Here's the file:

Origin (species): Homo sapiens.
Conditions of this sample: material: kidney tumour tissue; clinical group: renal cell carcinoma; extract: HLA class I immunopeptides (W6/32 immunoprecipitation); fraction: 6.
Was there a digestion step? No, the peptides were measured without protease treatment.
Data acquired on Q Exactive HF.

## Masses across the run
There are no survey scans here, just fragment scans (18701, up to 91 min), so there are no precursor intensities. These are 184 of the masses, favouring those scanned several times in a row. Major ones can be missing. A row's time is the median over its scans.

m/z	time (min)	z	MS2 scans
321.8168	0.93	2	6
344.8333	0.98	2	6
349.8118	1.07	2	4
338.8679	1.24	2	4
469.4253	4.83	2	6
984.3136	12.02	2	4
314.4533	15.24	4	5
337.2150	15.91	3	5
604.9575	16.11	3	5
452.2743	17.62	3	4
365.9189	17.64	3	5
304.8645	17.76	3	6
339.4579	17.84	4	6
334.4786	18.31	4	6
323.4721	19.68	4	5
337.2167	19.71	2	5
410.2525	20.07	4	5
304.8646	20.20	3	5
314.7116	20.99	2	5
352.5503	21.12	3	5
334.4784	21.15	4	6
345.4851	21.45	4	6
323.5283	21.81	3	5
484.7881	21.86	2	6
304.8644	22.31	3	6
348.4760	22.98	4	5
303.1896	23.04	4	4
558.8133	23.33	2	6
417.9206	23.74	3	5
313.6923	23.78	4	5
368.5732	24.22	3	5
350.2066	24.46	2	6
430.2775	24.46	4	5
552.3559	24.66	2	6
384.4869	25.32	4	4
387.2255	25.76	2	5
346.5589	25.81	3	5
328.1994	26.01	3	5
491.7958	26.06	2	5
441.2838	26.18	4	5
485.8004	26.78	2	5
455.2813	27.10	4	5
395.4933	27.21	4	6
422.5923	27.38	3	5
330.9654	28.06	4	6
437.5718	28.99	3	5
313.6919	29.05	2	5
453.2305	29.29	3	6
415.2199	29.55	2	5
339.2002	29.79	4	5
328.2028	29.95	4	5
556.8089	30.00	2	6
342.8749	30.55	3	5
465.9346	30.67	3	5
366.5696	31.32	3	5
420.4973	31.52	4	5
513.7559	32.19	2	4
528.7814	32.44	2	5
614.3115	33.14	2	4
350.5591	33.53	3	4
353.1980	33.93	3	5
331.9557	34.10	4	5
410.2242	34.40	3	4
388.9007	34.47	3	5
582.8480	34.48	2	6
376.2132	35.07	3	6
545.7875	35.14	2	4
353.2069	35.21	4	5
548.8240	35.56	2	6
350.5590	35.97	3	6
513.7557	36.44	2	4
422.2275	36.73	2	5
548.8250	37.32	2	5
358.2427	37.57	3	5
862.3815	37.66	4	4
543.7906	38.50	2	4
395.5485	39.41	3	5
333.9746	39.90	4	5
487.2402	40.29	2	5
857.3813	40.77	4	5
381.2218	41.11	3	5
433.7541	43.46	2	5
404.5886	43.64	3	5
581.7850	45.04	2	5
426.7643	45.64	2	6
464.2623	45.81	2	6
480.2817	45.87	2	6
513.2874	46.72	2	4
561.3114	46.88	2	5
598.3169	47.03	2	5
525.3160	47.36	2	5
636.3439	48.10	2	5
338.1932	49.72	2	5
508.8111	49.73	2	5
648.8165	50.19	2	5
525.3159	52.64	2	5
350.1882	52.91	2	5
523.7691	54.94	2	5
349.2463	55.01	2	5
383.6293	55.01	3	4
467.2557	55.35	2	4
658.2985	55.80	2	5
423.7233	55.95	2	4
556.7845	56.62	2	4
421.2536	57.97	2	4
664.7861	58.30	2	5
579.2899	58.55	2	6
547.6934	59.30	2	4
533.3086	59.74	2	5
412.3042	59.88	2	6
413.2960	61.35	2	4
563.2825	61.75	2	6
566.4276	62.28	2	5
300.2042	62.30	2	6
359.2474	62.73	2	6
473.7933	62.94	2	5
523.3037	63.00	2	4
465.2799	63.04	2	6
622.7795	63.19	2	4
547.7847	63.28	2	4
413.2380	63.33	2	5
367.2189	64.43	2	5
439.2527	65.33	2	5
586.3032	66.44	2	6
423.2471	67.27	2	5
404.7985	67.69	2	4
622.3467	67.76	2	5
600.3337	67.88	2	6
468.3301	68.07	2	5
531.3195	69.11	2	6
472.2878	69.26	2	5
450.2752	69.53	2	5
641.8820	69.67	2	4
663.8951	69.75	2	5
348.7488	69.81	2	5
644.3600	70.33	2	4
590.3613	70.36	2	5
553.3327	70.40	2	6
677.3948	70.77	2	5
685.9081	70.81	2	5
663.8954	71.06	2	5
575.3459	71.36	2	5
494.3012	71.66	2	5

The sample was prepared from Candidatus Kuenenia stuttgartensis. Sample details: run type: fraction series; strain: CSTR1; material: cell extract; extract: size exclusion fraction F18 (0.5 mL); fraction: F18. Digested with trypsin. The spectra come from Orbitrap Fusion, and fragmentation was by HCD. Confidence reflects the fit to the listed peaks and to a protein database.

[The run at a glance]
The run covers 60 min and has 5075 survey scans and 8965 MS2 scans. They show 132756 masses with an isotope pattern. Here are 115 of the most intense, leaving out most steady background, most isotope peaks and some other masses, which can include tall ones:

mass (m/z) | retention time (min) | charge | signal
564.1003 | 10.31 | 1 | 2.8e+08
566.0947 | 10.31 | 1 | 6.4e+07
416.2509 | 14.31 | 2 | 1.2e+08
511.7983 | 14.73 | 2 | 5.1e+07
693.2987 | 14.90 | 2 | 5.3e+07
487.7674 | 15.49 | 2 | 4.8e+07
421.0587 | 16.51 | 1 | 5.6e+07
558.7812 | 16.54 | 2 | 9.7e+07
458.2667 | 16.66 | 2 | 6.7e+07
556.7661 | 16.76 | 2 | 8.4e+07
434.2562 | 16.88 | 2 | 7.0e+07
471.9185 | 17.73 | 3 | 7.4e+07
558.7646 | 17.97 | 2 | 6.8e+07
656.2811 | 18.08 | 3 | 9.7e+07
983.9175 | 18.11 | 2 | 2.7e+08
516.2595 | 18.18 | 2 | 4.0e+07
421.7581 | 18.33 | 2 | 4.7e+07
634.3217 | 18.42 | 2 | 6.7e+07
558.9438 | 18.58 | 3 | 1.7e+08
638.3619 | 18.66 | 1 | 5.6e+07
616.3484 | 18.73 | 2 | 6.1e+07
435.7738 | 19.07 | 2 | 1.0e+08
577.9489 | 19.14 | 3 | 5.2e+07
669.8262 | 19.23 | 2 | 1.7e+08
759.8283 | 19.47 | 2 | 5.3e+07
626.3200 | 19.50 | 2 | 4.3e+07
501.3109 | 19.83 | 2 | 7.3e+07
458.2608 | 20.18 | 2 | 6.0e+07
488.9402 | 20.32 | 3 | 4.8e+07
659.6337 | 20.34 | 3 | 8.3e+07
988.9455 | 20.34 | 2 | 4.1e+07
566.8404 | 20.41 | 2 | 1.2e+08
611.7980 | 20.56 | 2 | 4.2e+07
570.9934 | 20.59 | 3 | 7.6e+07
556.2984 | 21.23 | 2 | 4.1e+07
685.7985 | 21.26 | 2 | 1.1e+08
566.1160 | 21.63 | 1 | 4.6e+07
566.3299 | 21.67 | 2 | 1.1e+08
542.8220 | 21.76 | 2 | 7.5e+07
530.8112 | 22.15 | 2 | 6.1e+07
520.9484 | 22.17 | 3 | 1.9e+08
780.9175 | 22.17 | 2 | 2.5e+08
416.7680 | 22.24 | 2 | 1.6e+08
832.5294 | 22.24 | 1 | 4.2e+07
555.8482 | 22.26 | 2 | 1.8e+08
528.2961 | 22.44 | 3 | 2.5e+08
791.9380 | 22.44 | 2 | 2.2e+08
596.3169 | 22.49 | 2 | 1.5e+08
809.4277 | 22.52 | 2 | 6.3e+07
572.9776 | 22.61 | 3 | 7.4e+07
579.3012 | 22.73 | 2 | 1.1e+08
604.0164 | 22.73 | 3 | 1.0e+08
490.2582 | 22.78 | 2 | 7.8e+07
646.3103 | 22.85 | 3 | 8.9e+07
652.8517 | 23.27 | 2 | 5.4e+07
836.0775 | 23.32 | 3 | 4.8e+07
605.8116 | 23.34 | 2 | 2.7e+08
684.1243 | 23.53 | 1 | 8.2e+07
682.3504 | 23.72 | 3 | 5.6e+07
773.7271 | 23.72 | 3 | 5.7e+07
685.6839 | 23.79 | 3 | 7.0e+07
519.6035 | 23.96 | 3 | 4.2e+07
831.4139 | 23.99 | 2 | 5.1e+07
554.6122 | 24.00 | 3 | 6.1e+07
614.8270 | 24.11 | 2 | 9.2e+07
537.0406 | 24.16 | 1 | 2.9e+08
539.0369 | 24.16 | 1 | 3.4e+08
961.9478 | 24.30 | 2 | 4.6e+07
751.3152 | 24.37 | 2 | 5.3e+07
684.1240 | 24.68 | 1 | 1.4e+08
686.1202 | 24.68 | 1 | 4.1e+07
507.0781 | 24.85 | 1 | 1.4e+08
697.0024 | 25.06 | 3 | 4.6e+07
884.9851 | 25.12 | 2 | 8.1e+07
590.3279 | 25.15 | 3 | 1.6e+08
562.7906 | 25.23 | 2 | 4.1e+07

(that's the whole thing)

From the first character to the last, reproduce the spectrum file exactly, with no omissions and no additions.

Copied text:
Origin (species): Homo sapiens.
Conditions of this sample: material: kidney tumour tissue; clinical group: renal cell carcinoma; extract: HLA class I immunopeptides (W6/32 immunoprecipitation); fraction: 6.
Was there a digestion step? No, the peptides were measured without protease treatment.
Data acquired on Q Exactive HF.

## Masses across the run
There are no survey scans here, just fragment scans (18701, up to 91 min), so there are no precursor intensities. These are 184 of the masses, favouring those scanned several times in a row. Major ones can be missing. A row's time is the median over its scans.

m/z	time (min)	z	MS2 scans
321.8168	0.93	2	6
344.8333	0.98	2	6
349.8118	1.07	2	4
338.8679	1.24	2	4
469.4253	4.83	2	6
984.3136	12.02	2	4
314.4533	15.24	4	5
337.2150	15.91	3	5
604.9575	16.11	3	5
452.2743	17.62	3	4
365.9189	17.64	3	5
304.8645	17.76	3	6
339.4579	17.84	4	6
334.4786	18.31	4	6
323.4721	19.68	4	5
337.2167	19.71	2	5
410.2525	20.07	4	5
304.8646	20.20	3	5
314.7116	20.99	2	5
352.5503	21.12	3	5
334.4784	21.15	4	6
345.4851	21.45	4	6
323.5283	21.81	3	5
484.7881	21.86	2	6
304.8644	22.31	3	6
348.4760	22.98	4	5
303.1896	23.04	4	4
558.8133	23.33	2	6
417.9206	23.74	3	5
313.6923	23.78	4	5
368.5732	24.22	3	5
350.2066	24.46	2	6
430.2775	24.46	4	5
552.3559	24.66	2	6
384.4869	25.32	4	4
387.2255	25.76	2	5
346.5589	25.81	3	5
328.1994	26.01	3	5
491.7958	26.06	2	5
441.2838	26.18	4	5
485.8004	26.78	2	5
455.2813	27.10	4	5
395.4933	27.21	4	6
422.5923	27.38	3	5
330.9654	28.06	4	6
437.5718	28.99	3	5
313.6919	29.05	2	5
453.2305	29.29	3	6
415.2199	29.55	2	5
339.2002	29.79	4	5
328.2028	29.95	4	5
556.8089	30.00	2	6
342.8749	30.55	3	5
465.9346	30.67	3	5
366.5696	31.32	3	5
420.4973	31.52	4	5
513.7559	32.19	2	4
528.7814	32.44	2	5
614.3115	33.14	2	4
350.5591	33.53	3	4
353.1980	33.93	3	5
331.9557	34.10	4	5
410.2242	34.40	3	4
388.9007	34.47	3	5
582.8480	34.48	2	6
376.2132	35.07	3	6
545.7875	35.14	2	4
353.2069	35.21	4	5
548.8240	35.56	2	6
350.5590	35.97	3	6
513.7557	36.44	2	4
422.2275	36.73	2	5
548.8250	37.32	2	5
358.2427	37.57	3	5
862.3815	37.66	4	4
543.7906	38.50	2	4
395.5485	39.41	3	5
333.9746	39.90	4	5
487.2402	40.29	2	5
857.3813	40.77	4	5
381.2218	41.11	3	5
433.7541	43.46	2	5
404.5886	43.64	3	5
581.7850	45.04	2	5
426.7643	45.64	2	6
464.2623	45.81	2	6
480.2817	45.87	2	6
513.2874	46.72	2	4
561.3114	46.88	2	5
598.3169	47.03	2	5
525.3160	47.36	2	5
636.3439	48.10	2	5
338.1932	49.72	2	5
508.8111	49.73	2	5
648.8165	50.19	2	5
525.3159	52.64	2	5
350.1882	52.91	2	5
523.7691	54.94	2	5
349.2463	55.01	2	5
383.6293	55.01	3	4
467.2557	55.35	2	4
658.2985	55.80	2	5
423.7233	55.95	2	4
556.7845	56.62	2	4
421.2536	57.97	2	4
664.7861	58.30	2	5
579.2899	58.55	2	6
547.6934	59.30	2	4
533.3086	59.74	2	5
412.3042	59.88	2	6
413.2960	61.35	2	4
563.2825	61.75	2	6
566.4276	62.28	2	5
300.2042	62.30	2	6
359.2474	62.73	2	6
473.7933	62.94	2	5
523.3037	63.00	2	4
465.2799	63.04	2	6
622.7795	63.19	2	4
547.7847	63.28	2	4
413.2380	63.33	2	5
367.2189	64.43	2	5
439.2527	65.33	2	5
586.3032	66.44	2	6
423.2471	67.27	2	5
404.7985	67.69	2	4
622.3467	67.76	2	5
600.3337	67.88	2	6
468.3301	68.07	2	5
531.3195	69.11	2	6
472.2878	69.26	2	5
450.2752	69.53	2	5
641.8820	69.67	2	4
663.8951	69.75	2	5
348.7488	69.81	2	5
644.3600	70.33	2	4
590.3613	70.36	2	5
553.3327	70.40	2	6
677.3948	70.77	2	5
685.9081	70.81	2	5
663.8954	71.06	2	5
575.3459	71.36	2	5
494.3012	71.66	2	5

The sample was prepared from Candidatus Kuenenia stuttgartensis. Sample details: run type: fraction series; strain: CSTR1; material: cell extract; extract: size exclusion fraction F18 (0.5 mL); fraction: F18. Digested with trypsin. The spectra come from Orbitrap Fusion, and fragmentation was by HCD. Confidence reflects the fit to the listed peaks and to a protein database.

[The run at a glance]
The run covers 60 min and has 5075 survey scans and 8965 MS2 scans. They show 132756 masses with an isotope pattern. Here are 115 of the most intense, leaving out most steady background, most isotope peaks and some other masses, which can include tall ones:

mass (m/z) | retention time (min) | charge | signal
564.1003 | 10.31 | 1 | 2.8e+08
566.0947 | 10.31 | 1 | 6.4e+07
416.2509 | 14.31 | 2 | 1.2e+08
511.7983 | 14.73 | 2 | 5.1e+07
693.2987 | 14.90 | 2 | 5.3e+07
487.7674 | 15.49 | 2 | 4.8e+07
421.0587 | 16.51 | 1 | 5.6e+07
558.7812 | 16.54 | 2 | 9.7e+07
458.2667 | 16.66 | 2 | 6.7e+07
556.7661 | 16.76 | 2 | 8.4e+07
434.2562 | 16.88 | 2 | 7.0e+07
471.9185 | 17.73 | 3 | 7.4e+07
558.7646 | 17.97 | 2 | 6.8e+07
656.2811 | 18.08 | 3 | 9.7e+07
983.9175 | 18.11 | 2 | 2.7e+08
516.2595 | 18.18 | 2 | 4.0e+07
421.7581 | 18.33 | 2 | 4.7e+07
634.3217 | 18.42 | 2 | 6.7e+07
558.9438 | 18.58 | 3 | 1.7e+08
638.3619 | 18.66 | 1 | 5.6e+07
616.3484 | 18.73 | 2 | 6.1e+07
435.7738 | 19.07 | 2 | 1.0e+08
577.9489 | 19.14 | 3 | 5.2e+07
669.8262 | 19.23 | 2 | 1.7e+08
759.8283 | 19.47 | 2 | 5.3e+07
626.3200 | 19.50 | 2 | 4.3e+07
501.3109 | 19.83 | 2 | 7.3e+07
458.2608 | 20.18 | 2 | 6.0e+07
488.9402 | 20.32 | 3 | 4.8e+07
659.6337 | 20.34 | 3 | 8.3e+07
988.9455 | 20.34 | 2 | 4.1e+07
566.8404 | 20.41 | 2 | 1.2e+08
611.7980 | 20.56 | 2 | 4.2e+07
570.9934 | 20.59 | 3 | 7.6e+07
556.2984 | 21.23 | 2 | 4.1e+07
685.7985 | 21.26 | 2 | 1.1e+08
566.1160 | 21.63 | 1 | 4.6e+07
566.3299 | 21.67 | 2 | 1.1e+08
542.8220 | 21.76 | 2 | 7.5e+07
530.8112 | 22.15 | 2 | 6.1e+07
520.9484 | 22.17 | 3 | 1.9e+08
780.9175 | 22.17 | 2 | 2.5e+08
416.7680 | 22.24 | 2 | 1.6e+08
832.5294 | 22.24 | 1 | 4.2e+07
555.8482 | 22.26 | 2 | 1.8e+08
528.2961 | 22.44 | 3 | 2.5e+08
791.9380 | 22.44 | 2 | 2.2e+08
596.3169 | 22.49 | 2 | 1.5e+08
809.4277 | 22.52 | 2 | 6.3e+07
572.9776 | 22.61 | 3 | 7.4e+07
579.3012 | 22.73 | 2 | 1.1e+08
604.0164 | 22.73 | 3 | 1.0e+08
490.2582 | 22.78 | 2 | 7.8e+07
646.3103 | 22.85 | 3 | 8.9e+07
652.8517 | 23.27 | 2 | 5.4e+07
836.0775 | 23.32 | 3 | 4.8e+07
605.8116 | 23.34 | 2 | 2.7e+08
684.1243 | 23.53 | 1 | 8.2e+07
682.3504 | 23.72 | 3 | 5.6e+07
773.7271 | 23.72 | 3 | 5.7e+07
685.6839 | 23.79 | 3 | 7.0e+07
519.6035 | 23.96 | 3 | 4.2e+07
831.4139 | 23.99 | 2 | 5.1e+07
554.6122 | 24.00 | 3 | 6.1e+07
614.8270 | 24.11 | 2 | 9.2e+07
537.0406 | 24.16 | 1 | 2.9e+08
539.0369 | 24.16 | 1 | 3.4e+08
961.9478 | 24.30 | 2 | 4.6e+07
751.3152 | 24.37 | 2 | 5.3e+07
684.1240 | 24.68 | 1 | 1.4e+08
686.1202 | 24.68 | 1 | 4.1e+07
507.0781 | 24.85 | 1 | 1.4e+08
697.0024 | 25.06 | 3 | 4.6e+07
884.9851 | 25.12 | 2 | 8.1e+07
590.3279 | 25.15 | 3 | 1.6e+08
562.7906 | 25.23 | 2 | 4.1e+07